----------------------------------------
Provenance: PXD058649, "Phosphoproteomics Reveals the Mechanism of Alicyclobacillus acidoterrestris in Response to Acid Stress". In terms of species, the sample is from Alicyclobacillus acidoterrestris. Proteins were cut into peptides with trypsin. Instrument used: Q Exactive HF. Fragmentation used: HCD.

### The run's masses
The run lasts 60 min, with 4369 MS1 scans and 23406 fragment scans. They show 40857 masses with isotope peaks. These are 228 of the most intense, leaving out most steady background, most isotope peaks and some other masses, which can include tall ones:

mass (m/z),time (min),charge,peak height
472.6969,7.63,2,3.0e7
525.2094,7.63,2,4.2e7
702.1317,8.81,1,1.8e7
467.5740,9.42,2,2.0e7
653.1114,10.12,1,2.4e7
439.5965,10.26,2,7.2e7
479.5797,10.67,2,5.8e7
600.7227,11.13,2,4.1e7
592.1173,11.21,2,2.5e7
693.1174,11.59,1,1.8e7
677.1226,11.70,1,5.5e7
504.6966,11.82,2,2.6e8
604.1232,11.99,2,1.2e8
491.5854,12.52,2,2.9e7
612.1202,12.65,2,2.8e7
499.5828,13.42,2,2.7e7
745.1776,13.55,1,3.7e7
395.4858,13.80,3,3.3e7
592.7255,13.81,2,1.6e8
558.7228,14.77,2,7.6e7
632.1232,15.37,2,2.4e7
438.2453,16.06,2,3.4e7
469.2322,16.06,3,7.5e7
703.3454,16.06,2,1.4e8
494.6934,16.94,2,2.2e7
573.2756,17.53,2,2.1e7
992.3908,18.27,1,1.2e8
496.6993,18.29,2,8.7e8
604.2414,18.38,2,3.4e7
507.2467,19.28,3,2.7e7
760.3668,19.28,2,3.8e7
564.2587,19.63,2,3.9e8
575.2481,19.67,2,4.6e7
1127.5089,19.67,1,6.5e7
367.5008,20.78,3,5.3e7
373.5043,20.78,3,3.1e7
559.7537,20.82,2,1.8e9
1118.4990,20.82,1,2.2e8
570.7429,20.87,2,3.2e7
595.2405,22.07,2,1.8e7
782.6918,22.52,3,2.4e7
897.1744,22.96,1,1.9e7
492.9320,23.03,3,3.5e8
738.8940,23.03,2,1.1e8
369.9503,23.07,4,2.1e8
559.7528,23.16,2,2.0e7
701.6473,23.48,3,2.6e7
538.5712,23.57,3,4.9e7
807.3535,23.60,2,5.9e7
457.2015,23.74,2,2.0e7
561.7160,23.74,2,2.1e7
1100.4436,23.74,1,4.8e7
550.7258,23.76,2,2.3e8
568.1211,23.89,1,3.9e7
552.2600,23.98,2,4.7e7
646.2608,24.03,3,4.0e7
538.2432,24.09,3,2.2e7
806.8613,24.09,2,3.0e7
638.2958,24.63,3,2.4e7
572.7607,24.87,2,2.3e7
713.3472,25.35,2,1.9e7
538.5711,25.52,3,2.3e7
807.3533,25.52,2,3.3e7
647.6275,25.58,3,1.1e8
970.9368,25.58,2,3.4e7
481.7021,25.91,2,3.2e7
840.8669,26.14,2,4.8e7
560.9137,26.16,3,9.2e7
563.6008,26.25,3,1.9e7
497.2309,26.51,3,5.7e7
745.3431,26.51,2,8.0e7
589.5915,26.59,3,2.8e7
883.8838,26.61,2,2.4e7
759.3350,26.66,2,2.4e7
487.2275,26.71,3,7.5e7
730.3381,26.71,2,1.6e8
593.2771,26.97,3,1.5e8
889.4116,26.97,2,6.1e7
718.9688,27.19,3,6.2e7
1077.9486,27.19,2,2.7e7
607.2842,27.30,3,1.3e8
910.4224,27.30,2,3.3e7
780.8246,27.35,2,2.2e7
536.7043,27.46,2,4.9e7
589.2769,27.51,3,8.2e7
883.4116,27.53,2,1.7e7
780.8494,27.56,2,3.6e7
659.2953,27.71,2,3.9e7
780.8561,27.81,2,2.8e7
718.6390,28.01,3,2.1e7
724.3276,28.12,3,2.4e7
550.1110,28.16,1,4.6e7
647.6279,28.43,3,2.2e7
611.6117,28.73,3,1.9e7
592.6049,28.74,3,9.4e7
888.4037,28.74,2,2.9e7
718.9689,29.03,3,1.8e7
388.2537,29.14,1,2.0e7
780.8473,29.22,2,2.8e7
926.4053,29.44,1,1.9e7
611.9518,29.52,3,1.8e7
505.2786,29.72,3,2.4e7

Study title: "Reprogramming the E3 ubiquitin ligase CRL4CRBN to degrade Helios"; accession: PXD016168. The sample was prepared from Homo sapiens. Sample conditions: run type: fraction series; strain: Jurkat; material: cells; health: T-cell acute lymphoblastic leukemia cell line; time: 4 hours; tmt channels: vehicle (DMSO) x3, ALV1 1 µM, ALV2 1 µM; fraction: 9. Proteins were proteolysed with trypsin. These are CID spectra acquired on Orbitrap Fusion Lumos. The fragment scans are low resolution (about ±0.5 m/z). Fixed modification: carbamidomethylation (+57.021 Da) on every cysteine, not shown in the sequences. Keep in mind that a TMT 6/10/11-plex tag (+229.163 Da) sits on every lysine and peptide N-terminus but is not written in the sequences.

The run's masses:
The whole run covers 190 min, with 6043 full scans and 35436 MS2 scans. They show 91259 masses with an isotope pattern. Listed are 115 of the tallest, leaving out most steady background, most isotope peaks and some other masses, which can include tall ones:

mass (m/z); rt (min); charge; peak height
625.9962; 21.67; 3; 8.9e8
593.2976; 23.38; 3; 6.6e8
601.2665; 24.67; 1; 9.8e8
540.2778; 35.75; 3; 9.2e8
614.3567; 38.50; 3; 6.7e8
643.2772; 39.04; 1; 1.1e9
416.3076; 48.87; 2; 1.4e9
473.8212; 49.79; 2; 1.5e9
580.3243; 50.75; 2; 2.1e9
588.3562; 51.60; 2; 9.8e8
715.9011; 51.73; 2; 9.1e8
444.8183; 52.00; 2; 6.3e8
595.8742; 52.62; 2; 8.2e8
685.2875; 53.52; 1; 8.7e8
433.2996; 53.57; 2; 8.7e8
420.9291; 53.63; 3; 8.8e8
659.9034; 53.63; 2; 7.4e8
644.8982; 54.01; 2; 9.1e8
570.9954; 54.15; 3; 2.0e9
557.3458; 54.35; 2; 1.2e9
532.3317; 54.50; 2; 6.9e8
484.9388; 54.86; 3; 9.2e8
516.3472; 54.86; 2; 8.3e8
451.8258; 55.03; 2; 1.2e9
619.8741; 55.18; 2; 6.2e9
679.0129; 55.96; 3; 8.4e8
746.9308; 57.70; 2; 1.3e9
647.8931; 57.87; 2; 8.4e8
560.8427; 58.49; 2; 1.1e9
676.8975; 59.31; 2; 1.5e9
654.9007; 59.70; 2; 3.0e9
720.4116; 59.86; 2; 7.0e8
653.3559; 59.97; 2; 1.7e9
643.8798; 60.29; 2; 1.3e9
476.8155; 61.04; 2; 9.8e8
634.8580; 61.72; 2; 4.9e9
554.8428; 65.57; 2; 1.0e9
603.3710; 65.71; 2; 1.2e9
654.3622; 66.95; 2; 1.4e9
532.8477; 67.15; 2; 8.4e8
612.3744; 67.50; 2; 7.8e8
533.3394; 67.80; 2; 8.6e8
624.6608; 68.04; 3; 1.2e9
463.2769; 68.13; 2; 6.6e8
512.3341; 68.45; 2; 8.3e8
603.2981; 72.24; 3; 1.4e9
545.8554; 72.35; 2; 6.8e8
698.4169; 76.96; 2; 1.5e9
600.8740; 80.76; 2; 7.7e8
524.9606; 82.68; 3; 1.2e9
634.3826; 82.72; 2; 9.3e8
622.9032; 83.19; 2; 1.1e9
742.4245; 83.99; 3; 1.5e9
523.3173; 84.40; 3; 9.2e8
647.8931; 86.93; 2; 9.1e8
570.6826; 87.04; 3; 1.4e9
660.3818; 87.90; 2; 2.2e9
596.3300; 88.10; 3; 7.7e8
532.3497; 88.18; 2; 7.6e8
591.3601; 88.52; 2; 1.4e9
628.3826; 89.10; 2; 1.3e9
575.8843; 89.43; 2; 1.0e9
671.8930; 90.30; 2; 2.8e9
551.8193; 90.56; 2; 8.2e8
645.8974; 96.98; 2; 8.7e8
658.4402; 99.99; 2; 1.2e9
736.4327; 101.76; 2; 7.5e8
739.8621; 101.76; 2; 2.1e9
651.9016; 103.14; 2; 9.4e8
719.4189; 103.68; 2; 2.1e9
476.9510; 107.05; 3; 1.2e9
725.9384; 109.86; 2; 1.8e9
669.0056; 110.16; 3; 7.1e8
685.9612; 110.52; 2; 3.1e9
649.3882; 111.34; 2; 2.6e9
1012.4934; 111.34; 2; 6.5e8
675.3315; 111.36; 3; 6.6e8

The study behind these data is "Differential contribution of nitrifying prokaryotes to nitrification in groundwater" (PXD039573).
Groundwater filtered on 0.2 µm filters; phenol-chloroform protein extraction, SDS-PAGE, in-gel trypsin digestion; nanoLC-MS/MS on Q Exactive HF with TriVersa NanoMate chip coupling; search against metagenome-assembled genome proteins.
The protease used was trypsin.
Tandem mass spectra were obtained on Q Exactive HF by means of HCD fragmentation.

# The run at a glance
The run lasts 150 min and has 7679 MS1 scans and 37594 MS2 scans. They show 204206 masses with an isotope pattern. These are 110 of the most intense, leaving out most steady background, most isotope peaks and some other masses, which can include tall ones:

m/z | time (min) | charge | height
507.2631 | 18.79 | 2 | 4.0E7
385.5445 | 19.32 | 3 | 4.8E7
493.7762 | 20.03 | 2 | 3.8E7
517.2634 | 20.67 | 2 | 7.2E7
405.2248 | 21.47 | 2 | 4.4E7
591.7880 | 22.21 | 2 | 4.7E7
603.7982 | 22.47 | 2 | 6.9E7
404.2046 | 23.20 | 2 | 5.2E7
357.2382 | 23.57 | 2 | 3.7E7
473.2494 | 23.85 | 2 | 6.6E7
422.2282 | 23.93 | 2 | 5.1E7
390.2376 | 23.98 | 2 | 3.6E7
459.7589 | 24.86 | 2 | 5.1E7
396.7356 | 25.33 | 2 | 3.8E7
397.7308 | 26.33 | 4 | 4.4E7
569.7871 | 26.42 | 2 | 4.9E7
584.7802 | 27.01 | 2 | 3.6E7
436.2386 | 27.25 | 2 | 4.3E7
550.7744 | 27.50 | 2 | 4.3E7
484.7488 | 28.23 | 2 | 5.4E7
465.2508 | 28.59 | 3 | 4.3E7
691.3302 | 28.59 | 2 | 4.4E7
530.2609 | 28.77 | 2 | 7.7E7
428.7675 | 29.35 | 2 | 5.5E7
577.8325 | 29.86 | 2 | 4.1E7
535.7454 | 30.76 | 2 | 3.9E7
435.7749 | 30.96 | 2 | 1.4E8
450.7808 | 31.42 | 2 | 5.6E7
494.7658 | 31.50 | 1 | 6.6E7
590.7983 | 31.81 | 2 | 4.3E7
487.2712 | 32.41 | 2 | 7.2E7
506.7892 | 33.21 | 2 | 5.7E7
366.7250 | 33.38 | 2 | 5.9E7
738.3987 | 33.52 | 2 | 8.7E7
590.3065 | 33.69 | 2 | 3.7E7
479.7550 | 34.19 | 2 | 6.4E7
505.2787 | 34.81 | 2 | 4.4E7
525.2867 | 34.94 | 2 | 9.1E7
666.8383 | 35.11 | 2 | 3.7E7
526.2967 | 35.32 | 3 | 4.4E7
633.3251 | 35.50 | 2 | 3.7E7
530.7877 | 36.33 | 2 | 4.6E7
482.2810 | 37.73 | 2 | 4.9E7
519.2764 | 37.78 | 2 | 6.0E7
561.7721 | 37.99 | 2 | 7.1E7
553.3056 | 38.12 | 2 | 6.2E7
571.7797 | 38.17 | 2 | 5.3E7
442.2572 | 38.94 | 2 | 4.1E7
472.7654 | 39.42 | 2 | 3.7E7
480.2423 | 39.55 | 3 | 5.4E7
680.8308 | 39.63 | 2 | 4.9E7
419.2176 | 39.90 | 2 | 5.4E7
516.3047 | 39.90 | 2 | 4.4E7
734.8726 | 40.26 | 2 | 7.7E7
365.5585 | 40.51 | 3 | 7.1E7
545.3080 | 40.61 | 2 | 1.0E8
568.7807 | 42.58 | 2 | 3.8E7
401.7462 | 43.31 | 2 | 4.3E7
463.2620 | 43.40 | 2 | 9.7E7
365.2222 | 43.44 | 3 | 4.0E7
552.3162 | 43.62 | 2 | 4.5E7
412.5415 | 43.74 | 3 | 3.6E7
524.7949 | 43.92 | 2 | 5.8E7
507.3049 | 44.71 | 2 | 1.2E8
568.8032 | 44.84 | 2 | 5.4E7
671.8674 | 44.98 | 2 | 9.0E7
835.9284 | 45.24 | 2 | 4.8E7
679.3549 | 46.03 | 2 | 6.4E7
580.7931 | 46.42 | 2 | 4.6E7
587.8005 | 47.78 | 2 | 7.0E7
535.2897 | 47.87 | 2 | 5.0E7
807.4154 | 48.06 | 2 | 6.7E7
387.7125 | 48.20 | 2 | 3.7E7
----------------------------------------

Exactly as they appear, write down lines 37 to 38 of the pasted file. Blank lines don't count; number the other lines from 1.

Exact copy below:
575.2481,19.67,2,4.6e7
1127.5089,19.67,1,6.5e7